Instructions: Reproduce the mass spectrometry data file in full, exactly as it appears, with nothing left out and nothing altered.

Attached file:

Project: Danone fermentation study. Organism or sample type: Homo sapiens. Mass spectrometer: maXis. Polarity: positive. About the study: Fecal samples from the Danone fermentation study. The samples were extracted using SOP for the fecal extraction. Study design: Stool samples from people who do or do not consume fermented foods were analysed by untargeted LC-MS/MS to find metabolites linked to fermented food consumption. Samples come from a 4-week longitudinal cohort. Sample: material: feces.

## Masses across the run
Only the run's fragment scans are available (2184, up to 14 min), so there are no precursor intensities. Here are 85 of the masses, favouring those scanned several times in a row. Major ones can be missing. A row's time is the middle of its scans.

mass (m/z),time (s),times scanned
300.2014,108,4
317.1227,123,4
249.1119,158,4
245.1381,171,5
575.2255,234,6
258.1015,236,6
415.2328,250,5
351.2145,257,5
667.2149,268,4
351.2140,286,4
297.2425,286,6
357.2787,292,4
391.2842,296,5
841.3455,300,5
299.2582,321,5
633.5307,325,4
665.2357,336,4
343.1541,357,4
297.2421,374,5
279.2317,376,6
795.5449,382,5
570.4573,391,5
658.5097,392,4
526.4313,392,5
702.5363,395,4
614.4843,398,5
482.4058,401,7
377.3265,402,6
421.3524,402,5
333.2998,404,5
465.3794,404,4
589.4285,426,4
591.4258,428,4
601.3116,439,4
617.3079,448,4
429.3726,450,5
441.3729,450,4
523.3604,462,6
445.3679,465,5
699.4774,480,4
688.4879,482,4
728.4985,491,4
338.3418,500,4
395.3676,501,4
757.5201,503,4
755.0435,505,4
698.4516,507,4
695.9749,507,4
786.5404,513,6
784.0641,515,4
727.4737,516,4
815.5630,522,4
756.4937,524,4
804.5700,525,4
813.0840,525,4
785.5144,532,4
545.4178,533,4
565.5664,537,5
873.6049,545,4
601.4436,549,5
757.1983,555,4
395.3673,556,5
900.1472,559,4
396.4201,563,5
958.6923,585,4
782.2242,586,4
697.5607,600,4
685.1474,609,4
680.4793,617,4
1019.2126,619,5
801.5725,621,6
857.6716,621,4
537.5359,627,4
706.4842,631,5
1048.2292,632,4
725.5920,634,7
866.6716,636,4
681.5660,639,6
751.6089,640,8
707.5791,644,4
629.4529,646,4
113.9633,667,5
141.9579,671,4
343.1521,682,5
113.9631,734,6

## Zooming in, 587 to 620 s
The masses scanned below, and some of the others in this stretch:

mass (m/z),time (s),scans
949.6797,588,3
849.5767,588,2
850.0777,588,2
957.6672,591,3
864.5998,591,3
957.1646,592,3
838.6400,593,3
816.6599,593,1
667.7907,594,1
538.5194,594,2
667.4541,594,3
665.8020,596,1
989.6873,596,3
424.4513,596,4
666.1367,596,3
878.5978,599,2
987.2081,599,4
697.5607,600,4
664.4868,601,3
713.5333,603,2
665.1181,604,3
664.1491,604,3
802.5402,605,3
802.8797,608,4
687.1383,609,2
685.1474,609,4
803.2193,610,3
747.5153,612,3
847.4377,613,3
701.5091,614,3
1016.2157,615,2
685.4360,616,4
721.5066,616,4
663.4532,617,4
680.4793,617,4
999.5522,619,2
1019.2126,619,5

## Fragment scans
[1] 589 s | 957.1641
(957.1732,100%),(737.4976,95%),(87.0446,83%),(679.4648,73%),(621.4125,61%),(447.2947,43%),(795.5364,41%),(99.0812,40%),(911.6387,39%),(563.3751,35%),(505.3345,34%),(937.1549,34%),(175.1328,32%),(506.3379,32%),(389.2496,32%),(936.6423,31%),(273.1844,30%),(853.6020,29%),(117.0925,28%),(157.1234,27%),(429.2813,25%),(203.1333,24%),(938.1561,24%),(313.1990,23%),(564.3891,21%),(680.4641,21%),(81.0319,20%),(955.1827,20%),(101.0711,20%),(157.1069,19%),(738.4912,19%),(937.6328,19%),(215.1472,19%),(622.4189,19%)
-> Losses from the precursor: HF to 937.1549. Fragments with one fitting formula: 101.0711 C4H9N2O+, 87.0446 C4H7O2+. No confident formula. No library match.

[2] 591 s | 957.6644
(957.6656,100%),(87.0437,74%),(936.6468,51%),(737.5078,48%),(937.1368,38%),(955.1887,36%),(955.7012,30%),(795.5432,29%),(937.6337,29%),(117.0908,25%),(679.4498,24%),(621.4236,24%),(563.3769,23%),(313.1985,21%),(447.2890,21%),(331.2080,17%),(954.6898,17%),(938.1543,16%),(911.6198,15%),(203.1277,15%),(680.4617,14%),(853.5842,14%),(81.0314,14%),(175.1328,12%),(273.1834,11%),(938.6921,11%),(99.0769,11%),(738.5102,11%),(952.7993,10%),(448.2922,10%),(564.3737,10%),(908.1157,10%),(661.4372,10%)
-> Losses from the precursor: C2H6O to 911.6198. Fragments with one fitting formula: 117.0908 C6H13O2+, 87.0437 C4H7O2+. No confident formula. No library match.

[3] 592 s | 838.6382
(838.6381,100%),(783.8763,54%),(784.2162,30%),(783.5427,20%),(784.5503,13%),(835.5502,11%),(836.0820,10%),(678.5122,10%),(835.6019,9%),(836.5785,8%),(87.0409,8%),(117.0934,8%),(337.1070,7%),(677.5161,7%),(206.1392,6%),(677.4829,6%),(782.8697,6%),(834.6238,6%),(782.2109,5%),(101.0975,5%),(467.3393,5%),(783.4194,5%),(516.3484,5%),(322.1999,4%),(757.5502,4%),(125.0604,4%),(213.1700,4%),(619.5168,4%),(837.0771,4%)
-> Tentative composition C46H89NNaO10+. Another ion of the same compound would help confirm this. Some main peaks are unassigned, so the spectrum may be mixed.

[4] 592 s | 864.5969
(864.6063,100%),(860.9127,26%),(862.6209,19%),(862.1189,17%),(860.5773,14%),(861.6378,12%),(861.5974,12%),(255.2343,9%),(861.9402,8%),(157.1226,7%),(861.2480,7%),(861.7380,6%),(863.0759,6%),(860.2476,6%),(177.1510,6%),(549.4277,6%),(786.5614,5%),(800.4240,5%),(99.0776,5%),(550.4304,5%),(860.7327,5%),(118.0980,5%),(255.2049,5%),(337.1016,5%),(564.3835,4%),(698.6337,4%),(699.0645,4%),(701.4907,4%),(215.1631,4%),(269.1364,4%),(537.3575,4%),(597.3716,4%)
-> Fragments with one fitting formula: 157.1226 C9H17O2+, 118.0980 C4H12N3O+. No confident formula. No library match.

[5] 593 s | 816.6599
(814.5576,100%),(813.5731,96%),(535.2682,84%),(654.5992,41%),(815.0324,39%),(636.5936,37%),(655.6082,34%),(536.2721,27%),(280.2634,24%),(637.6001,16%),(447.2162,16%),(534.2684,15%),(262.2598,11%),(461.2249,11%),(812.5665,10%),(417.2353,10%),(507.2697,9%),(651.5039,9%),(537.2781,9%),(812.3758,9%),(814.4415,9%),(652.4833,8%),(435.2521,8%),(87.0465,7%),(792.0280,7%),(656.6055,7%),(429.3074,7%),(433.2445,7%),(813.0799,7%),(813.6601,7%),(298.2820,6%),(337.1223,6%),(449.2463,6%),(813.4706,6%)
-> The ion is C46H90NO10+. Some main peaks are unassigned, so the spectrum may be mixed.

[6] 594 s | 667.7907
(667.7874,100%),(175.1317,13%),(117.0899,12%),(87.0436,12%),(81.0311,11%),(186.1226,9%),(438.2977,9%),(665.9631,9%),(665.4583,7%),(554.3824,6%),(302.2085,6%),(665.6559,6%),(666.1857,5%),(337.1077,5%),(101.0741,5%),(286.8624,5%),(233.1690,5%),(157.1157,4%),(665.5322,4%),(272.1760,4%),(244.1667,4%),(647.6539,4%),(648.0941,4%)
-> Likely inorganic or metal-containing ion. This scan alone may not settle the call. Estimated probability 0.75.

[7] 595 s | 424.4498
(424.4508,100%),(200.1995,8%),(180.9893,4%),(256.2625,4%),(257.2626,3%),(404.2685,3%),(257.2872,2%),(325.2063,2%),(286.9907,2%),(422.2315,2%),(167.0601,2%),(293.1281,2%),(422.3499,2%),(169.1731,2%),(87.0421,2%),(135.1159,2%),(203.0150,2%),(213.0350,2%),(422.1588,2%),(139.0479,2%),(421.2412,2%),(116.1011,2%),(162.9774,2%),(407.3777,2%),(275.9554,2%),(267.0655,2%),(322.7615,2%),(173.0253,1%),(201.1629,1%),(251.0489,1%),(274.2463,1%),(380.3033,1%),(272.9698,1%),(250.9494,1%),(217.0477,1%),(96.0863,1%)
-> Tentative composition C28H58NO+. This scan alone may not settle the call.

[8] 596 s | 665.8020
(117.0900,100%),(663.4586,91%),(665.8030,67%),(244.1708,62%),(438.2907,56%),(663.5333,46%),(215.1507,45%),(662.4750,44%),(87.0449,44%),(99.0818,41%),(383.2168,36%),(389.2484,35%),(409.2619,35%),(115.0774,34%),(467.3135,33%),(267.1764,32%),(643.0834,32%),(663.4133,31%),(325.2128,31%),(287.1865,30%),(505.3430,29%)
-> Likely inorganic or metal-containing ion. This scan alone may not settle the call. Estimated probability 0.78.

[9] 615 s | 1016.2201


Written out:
Project: Danone fermentation study. Organism or sample type: Homo sapiens. Mass spectrometer: maXis. Polarity: positive. About the study: Fecal samples from the Danone fermentation study. The samples were extracted using SOP for the fecal extraction. Study design: Stool samples from people who do or do not consume fermented foods were analysed by untargeted LC-MS/MS to find metabolites linked to fermented food consumption. Samples come from a 4-week longitudinal cohort. Sample: material: feces.

## Masses across the run
Only the run's fragment scans are available (2184, up to 14 min), so there are no precursor intensities. Here are 85 of the masses, favouring those scanned several times in a row. Major ones can be missing. A row's time is the middle of its scans.

mass (m/z),time (s),times scanned
300.2014,108,4
317.1227,123,4
249.1119,158,4
245.1381,171,5
575.2255,234,6
258.1015,236,6
415.2328,250,5
351.2145,257,5
667.2149,268,4
351.2140,286,4
297.2425,286,6
357.2787,292,4
391.2842,296,5
841.3455,300,5
299.2582,321,5
633.5307,325,4
665.2357,336,4
343.1541,357,4
297.2421,374,5
279.2317,376,6
795.5449,382,5
570.4573,391,5
658.5097,392,4
526.4313,392,5
702.5363,395,4
614.4843,398,5
482.4058,401,7
377.3265,402,6
421.3524,402,5
333.2998,404,5
465.3794,404,4
589.4285,426,4
591.4258,428,4
601.3116,439,4
617.3079,448,4
429.3726,450,5
441.3729,450,4
523.3604,462,6
445.3679,465,5
699.4774,480,4
688.4879,482,4
728.4985,491,4
338.3418,500,4
395.3676,501,4
757.5201,503,4
755.0435,505,4
698.4516,507,4
695.9749,507,4
786.5404,513,6
784.0641,515,4
727.4737,516,4
815.5630,522,4
756.4937,524,4
804.5700,525,4
813.0840,525,4
785.5144,532,4
545.4178,533,4
565.5664,537,5
873.6049,545,4
601.4436,549,5
757.1983,555,4
395.3673,556,5
900.1472,559,4
396.4201,563,5
958.6923,585,4
782.2242,586,4
697.5607,600,4
685.1474,609,4
680.4793,617,4
1019.2126,619,5
801.5725,621,6
857.6716,621,4
537.5359,627,4
706.4842,631,5
1048.2292,632,4
725.5920,634,7
866.6716,636,4
681.5660,639,6
751.6089,640,8
707.5791,644,4
629.4529,646,4
113.9633,667,5
141.9579,671,4
343.1521,682,5
113.9631,734,6

## Zooming in, 587 to 620 s
The masses scanned below, and some of the others in this stretch:

mass (m/z),time (s),scans
949.6797,588,3
849.5767,588,2
850.0777,588,2
957.6672,591,3
864.5998,591,3
957.1646,592,3
838.6400,593,3
816.6599,593,1
667.7907,594,1
538.5194,594,2
667.4541,594,3
665.8020,596,1
989.6873,596,3
424.4513,596,4
666.1367,596,3
878.5978,599,2
987.2081,599,4
697.5607,600,4
664.4868,601,3
713.5333,603,2
665.1181,604,3
664.1491,604,3
802.5402,605,3
802.8797,608,4
687.1383,609,2
685.1474,609,4
803.2193,610,3
747.5153,612,3
847.4377,613,3
701.5091,614,3
1016.2157,615,2
685.4360,616,4
721.5066,616,4
663.4532,617,4
680.4793,617,4
999.5522,619,2
1019.2126,619,5

## Fragment scans
[1] 589 s | 957.1641
(957.1732,100%),(737.4976,95%),(87.0446,83%),(679.4648,73%),(621.4125,61%),(447.2947,43%),(795.5364,41%),(99.0812,40%),(911.6387,39%),(563.3751,35%),(505.3345,34%),(937.1549,34%),(175.1328,32%),(506.3379,32%),(389.2496,32%),(936.6423,31%),(273.1844,30%),(853.6020,29%),(117.0925,28%),(157.1234,27%),(429.2813,25%),(203.1333,24%),(938.1561,24%),(313.1990,23%),(564.3891,21%),(680.4641,21%),(81.0319,20%),(955.1827,20%),(101.0711,20%),(157.1069,19%),(738.4912,19%),(937.6328,19%),(215.1472,19%),(622.4189,19%)
-> Losses from the precursor: HF to 937.1549. Fragments with one fitting formula: 101.0711 C4H9N2O+, 87.0446 C4H7O2+. No confident formula. No library match.

[2] 591 s | 957.6644
(957.6656,100%),(87.0437,74%),(936.6468,51%),(737.5078,48%),(937.1368,38%),(955.1887,36%),(955.7012,30%),(795.5432,29%),(937.6337,29%),(117.0908,25%),(679.4498,24%),(621.4236,24%),(563.3769,23%),(313.1985,21%),(447.2890,21%),(331.2080,17%),(954.6898,17%),(938.1543,16%),(911.6198,15%),(203.1277,15%),(680.4617,14%),(853.5842,14%),(81.0314,14%),(175.1328,12%),(273.1834,11%),(938.6921,11%),(99.0769,11%),(738.5102,11%),(952.7993,10%),(448.2922,10%),(564.3737,10%),(908.1157,10%),(661.4372,10%)
-> Losses from the precursor: C2H6O to 911.6198. Fragments with one fitting formula: 117.0908 C6H13O2+, 87.0437 C4H7O2+. No confident formula. No library match.

[3] 592 s | 838.6382
(838.6381,100%),(783.8763,54%),(784.2162,30%),(783.5427,20%),(784.5503,13%),(835.5502,11%),(836.0820,10%),(678.5122,10%),(835.6019,9%),(836.5785,8%),(87.0409,8%),(117.0934,8%),(337.1070,7%),(677.5161,7%),(206.1392,6%),(677.4829,6%),(782.8697,6%),(834.6238,6%),(782.2109,5%),(101.0975,5%),(467.3393,5%),(783.4194,5%),(516.3484,5%),(322.1999,4%),(757.5502,4%),(125.0604,4%),(213.1700,4%),(619.5168,4%),(837.0771,4%)
-> Tentative composition C46H89NNaO10+. Another ion of the same compound would help confirm this. Some main peaks are unassigned, so the spectrum may be mixed.

[4] 592 s | 864.5969
(864.6063,100%),(860.9127,26%),(862.6209,19%),(862.1189,17%),(860.5773,14%),(861.6378,12%),(861.5974,12%),(255.2343,9%),(861.9402,8%),(157.1226,7%),(861.2480,7%),(861.7380,6%),(863.0759,6%),(860.2476,6%),(177.1510,6%),(549.4277,6%),(786.5614,5%),(800.4240,5%),(99.0776,5%),(550.4304,5%),(860.7327,5%),(118.0980,5%),(255.2049,5%),(337.1016,5%),(564.3835,4%),(698.6337,4%),(699.0645,4%),(701.4907,4%),(215.1631,4%),(269.1364,4%),(537.3575,4%),(597.3716,4%)
-> Fragments with one fitting formula: 157.1226 C9H17O2+, 118.0980 C4H12N3O+. No confident formula. No library match.

[5] 593 s | 816.6599
(814.5576,100%),(813.5731,96%),(535.2682,84%),(654.5992,41%),(815.0324,39%),(636.5936,37%),(655.6082,34%),(536.2721,27%),(280.2634,24%),(637.6001,16%),(447.2162,16%),(534.2684,15%),(262.2598,11%),(461.2249,11%),(812.5665,10%),(417.2353,10%),(507.2697,9%),(651.5039,9%),(537.2781,9%),(812.3758,9%),(814.4415,9%),(652.4833,8%),(435.2521,8%),(87.0465,7%),(792.0280,7%),(656.6055,7%),(429.3074,7%),(433.2445,7%),(813.0799,7%),(813.6601,7%),(298.2820,6%),(337.1223,6%),(449.2463,6%),(813.4706,6%)
-> The ion is C46H90NO10+. Some main peaks are unassigned, so the spectrum may be mixed.

[6] 594 s | 667.7907
(667.7874,100%),(175.1317,13%),(117.0899,12%),(87.0436,12%),(81.0311,11%),(186.1226,9%),(438.2977,9%),(665.9631,9%),(665.4583,7%),(554.3824,6%),(302.2085,6%),(665.6559,6%),(666.1857,5%),(337.1077,5%),(101.0741,5%),(286.8624,5%),(233.1690,5%),(157.1157,4%),(665.5322,4%),(272.1760,4%),(244.1667,4%),(647.6539,4%),(648.0941,4%)
-> Likely inorganic or metal-containing ion. This scan alone may not settle the call. Estimated probability 0.75.

[7] 595 s | 424.4498
(424.4508,100%),(200.1995,8%),(180.9893,4%),(256.2625,4%),(257.2626,3%),(404.2685,3%),(257.2872,2%),(325.2063,2%),(286.9907,2%),(422.2315,2%),(167.0601,2%),(293.1281,2%),(422.3499,2%),(169.1731,2%),(87.0421,2%),(135.1159,2%),(203.0150,2%),(213.0350,2%),(422.1588,2%),(139.0479,2%),(421.2412,2%),(116.1011,2%),(162.9774,2%),(407.3777,2%),(275.9554,2%),(267.0655,2%),(322.7615,2%),(173.0253,1%),(201.1629,1%),(251.0489,1%),(274.2463,1%),(380.3033,1%),(272.9698,1%),(250.9494,1%),(217.0477,1%),(96.0863,1%)
-> Tentative composition C28H58NO+. This scan alone may not settle the call.

[8] 596 s | 665.8020
(117.0900,100%),(663.4586,91%),(665.8030,67%),(244.1708,62%),(438.2907,56%),(663.5333,46%),(215.1507,45%),(662.4750,44%),(87.0449,44%),(99.0818,41%),(383.2168,36%),(389.2484,35%),(409.2619,35%),(115.0774,34%),(467.3135,33%),(267.1764,32%),(643.0834,32%),(663.4133,31%),(325.2128,31%),(287.1865,30%),(505.3430,29%)
-> Likely inorganic or metal-containing ion. This scan alone may not settle the call. Estimated probability 0.78.

[9] 615 s | 1016.2201